@ReadingSpurgeon: 1 John 5:4 – The Victory of Faith (NPSP1S14)
“The word “overcomes” seems to have in it something of the sword and warfare, of strife and contention, of agony and wrestling.” This sermon from C. H. Spurgeon on 1 John 5:4 – “For whatsoever is born of God overcomes the world: and this is the victory that overcomes the world, even our faith” – is about the battle Christians fight throughout life, but which they do with the certainty of victory.
He has 3 points:
I. A great victory
Christians have overcome the world – in what sense have they? They overcome the world by living “as a distinct people, a separate race, a chosen generation, a peculiar people.”
“Men usually swim with the stream like a dead fish. It is only the living fish that goes against it.” Most if they “see that the majority of mankind have certain habits,” they succumb and yield. But not the believer, “you are to come out and be separate, if you would overcome the world.”
When “we rebel against the world’s customs,” the enemy changes his conduct either frowning with persecution or admiring with praise. “A smiling world is worse than a frowning world… Christians are not so much in danger when they are persecuted as when they are admired. When we stand upon the pinnacle of popularity, we may well tremble and fear.”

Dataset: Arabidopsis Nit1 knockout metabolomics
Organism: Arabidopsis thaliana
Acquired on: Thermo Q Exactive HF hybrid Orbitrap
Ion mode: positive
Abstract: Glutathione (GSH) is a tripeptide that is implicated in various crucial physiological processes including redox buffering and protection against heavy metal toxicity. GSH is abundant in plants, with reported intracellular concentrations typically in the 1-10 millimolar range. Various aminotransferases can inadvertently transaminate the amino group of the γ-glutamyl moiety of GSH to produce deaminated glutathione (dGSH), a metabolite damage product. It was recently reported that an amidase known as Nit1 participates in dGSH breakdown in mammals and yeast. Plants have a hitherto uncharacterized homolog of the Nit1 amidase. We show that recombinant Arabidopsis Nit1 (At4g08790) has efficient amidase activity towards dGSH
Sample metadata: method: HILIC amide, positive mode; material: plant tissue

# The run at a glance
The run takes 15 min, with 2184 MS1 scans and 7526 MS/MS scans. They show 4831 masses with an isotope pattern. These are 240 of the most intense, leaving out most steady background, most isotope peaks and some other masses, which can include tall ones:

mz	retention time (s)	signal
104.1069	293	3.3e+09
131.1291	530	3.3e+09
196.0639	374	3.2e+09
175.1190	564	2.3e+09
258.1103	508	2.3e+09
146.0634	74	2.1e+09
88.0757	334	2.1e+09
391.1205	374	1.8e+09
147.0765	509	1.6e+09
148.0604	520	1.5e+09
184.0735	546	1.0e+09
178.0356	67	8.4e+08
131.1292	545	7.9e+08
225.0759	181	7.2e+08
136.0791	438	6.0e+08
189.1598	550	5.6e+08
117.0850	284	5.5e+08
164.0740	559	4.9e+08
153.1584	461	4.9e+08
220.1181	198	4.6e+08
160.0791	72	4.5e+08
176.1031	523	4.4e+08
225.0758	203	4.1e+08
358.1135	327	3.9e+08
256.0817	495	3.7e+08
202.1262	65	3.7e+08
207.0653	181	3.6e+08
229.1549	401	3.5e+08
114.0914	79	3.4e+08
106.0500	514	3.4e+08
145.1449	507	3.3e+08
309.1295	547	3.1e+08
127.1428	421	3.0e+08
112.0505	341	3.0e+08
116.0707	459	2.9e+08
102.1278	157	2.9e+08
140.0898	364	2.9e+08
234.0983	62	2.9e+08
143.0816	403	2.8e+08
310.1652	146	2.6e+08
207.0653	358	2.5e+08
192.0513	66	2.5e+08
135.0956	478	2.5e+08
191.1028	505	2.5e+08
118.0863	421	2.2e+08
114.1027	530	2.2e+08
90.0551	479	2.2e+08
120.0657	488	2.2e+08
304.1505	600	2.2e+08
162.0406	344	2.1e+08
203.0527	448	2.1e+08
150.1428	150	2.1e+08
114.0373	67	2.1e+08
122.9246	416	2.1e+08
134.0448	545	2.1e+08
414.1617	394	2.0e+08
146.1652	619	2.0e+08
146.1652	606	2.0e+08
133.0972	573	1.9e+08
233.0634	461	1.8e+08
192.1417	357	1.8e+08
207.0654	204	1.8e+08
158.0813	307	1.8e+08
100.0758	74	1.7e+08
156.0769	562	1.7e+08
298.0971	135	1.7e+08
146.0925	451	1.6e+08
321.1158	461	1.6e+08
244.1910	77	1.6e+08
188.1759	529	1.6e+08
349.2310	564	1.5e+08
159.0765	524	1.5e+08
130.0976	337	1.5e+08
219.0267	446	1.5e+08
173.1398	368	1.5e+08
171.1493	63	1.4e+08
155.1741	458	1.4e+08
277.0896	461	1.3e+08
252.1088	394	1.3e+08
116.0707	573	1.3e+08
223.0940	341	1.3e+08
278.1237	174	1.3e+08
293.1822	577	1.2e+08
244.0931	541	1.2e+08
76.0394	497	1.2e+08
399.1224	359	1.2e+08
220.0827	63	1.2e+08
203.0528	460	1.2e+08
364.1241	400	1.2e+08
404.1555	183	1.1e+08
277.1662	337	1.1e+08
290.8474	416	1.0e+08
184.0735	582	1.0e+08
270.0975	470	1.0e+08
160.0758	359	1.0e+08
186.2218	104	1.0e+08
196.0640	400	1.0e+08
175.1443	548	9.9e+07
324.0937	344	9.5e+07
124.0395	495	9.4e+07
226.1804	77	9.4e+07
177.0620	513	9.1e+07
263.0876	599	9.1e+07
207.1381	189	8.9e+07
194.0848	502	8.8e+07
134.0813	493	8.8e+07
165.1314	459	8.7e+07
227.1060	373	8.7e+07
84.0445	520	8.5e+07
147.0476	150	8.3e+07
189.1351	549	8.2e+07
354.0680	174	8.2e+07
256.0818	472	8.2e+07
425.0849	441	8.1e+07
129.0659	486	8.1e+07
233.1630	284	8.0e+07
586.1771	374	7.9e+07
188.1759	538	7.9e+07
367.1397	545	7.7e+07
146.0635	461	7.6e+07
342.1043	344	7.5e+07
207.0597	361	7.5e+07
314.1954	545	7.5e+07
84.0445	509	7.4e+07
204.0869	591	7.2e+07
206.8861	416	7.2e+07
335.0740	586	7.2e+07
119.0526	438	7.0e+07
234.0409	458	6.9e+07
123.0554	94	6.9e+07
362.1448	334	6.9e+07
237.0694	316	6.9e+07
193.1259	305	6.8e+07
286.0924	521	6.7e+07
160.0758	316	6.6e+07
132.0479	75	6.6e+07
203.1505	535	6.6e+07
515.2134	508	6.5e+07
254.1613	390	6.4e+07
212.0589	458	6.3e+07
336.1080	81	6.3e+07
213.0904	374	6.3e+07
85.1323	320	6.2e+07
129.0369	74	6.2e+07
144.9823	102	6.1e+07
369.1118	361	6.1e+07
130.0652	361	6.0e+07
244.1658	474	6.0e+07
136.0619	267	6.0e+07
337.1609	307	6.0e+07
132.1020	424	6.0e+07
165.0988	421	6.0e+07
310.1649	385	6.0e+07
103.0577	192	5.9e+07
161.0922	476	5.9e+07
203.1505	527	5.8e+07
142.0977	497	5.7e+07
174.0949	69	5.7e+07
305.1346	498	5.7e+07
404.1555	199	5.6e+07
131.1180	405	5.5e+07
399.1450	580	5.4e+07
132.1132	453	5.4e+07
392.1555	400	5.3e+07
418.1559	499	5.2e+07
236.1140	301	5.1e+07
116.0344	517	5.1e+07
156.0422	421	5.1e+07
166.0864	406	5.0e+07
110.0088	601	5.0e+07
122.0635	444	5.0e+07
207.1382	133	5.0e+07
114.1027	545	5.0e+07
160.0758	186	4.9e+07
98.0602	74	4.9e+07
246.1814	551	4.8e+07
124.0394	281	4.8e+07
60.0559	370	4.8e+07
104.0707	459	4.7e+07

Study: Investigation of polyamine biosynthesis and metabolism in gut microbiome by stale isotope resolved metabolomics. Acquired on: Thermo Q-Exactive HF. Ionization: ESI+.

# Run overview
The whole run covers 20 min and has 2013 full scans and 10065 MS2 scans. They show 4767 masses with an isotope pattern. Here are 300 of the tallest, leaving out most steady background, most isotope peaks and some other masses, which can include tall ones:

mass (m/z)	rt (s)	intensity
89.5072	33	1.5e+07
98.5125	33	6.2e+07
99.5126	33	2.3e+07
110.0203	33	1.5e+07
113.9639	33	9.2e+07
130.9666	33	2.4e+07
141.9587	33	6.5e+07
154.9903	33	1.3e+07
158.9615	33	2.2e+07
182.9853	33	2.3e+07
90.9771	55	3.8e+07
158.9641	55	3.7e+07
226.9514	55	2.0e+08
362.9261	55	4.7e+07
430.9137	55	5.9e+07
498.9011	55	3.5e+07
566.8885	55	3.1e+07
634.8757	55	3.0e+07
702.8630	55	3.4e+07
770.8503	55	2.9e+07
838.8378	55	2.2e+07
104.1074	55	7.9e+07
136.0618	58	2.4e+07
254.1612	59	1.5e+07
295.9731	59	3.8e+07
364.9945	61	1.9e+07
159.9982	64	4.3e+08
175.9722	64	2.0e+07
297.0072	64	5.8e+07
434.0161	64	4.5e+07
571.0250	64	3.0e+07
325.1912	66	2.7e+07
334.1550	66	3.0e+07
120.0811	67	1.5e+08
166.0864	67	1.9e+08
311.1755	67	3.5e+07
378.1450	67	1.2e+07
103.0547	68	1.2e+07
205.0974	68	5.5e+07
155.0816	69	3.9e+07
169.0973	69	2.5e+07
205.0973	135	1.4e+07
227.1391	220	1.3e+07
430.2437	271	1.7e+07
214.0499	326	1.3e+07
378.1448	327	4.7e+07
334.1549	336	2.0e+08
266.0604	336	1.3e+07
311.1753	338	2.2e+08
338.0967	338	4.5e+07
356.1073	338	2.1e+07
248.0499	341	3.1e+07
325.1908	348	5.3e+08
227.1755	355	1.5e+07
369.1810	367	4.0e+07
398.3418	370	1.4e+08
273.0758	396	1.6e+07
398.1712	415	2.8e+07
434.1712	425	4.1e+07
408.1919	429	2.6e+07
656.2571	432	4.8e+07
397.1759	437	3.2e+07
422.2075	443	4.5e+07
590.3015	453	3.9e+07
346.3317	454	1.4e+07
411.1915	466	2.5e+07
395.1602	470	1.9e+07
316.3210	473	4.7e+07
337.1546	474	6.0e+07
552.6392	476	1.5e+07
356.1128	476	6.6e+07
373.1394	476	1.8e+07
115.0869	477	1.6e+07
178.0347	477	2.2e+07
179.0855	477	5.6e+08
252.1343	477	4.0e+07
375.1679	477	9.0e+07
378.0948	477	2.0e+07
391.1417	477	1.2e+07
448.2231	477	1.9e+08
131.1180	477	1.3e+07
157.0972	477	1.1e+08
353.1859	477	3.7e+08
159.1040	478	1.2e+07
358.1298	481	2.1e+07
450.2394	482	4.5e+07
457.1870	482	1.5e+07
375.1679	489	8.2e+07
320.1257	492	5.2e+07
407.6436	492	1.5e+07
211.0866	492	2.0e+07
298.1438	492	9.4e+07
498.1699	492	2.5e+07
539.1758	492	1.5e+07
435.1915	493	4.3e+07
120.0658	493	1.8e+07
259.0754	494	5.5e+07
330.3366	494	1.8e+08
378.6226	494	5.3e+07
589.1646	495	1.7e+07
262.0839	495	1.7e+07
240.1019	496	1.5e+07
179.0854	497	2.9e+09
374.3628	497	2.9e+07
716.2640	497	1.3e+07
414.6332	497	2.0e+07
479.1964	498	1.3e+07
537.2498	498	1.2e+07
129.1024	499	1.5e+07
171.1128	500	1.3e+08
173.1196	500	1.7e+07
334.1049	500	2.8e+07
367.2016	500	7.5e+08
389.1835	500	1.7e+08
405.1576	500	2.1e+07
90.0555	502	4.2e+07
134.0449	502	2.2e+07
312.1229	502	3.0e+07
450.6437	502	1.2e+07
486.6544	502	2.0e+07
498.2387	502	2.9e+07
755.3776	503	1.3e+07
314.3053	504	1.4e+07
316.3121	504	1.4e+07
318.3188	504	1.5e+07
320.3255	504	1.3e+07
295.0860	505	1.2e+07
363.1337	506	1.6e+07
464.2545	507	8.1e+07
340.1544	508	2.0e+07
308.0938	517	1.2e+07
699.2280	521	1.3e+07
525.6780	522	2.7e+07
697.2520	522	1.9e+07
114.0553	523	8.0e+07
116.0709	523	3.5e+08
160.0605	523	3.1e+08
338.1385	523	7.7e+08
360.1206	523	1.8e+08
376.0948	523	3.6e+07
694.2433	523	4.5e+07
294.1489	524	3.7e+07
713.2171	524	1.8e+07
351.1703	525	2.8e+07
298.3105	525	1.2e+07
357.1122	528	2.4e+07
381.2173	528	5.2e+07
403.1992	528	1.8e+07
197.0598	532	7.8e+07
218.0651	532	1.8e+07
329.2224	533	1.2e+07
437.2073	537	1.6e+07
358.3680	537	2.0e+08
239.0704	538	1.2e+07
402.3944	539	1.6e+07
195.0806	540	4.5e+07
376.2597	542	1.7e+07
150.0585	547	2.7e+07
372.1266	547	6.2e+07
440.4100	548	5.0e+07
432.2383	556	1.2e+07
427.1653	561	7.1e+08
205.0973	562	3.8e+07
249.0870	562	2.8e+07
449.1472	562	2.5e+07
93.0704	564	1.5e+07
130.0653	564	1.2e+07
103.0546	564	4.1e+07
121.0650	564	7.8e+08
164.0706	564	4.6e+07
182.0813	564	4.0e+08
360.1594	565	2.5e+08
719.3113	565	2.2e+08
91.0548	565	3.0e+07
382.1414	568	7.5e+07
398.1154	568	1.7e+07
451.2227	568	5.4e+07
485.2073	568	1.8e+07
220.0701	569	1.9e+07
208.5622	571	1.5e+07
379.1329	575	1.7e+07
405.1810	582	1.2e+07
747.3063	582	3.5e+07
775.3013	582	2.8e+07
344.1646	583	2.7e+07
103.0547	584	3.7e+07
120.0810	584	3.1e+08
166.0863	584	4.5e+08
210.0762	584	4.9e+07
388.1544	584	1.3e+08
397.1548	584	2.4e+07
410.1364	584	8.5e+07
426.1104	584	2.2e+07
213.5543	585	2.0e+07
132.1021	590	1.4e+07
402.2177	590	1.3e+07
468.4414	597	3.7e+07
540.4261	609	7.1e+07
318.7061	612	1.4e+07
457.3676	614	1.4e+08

We also, when God sends affliction and sorrow, resist the world’s solution to escape them.
II. A great birth
We must insist “that in order to enter heaven there must be a radical change” – a new birth.
The new birth is mysterious “that human words cannot speak of it,” and yet it is a change “which is known and felt.” It is a supernatural change, “something which man cannot do and which only God can effect… something so mighty and wondrous that it must be confessed to be the work of God and God alone,” and it is an enduring change. “If I am really born again, with that real supernatural change, I shall never fall away. I may fall into a sin, but I shall not fall finally.”
III. A great grace
Those who are born again really do overcome the world. How? By faith. “Faith overcomes the world by curing like with like.” Fear of the world is overcome by fear of God. The hopes of the world are overcome by the hope of glory. The love of the world is overcome by the love of God. “So faith overcomes the world by like curing like.”
Spurgeon closes with some questions and a warning. “Has your faith overcome the world? Can you live above it? Or do you love the world and the things thereof? If so, sirs, you must go on your way and perish, each one of you, unless you turn from that and give your hearts to Christ.”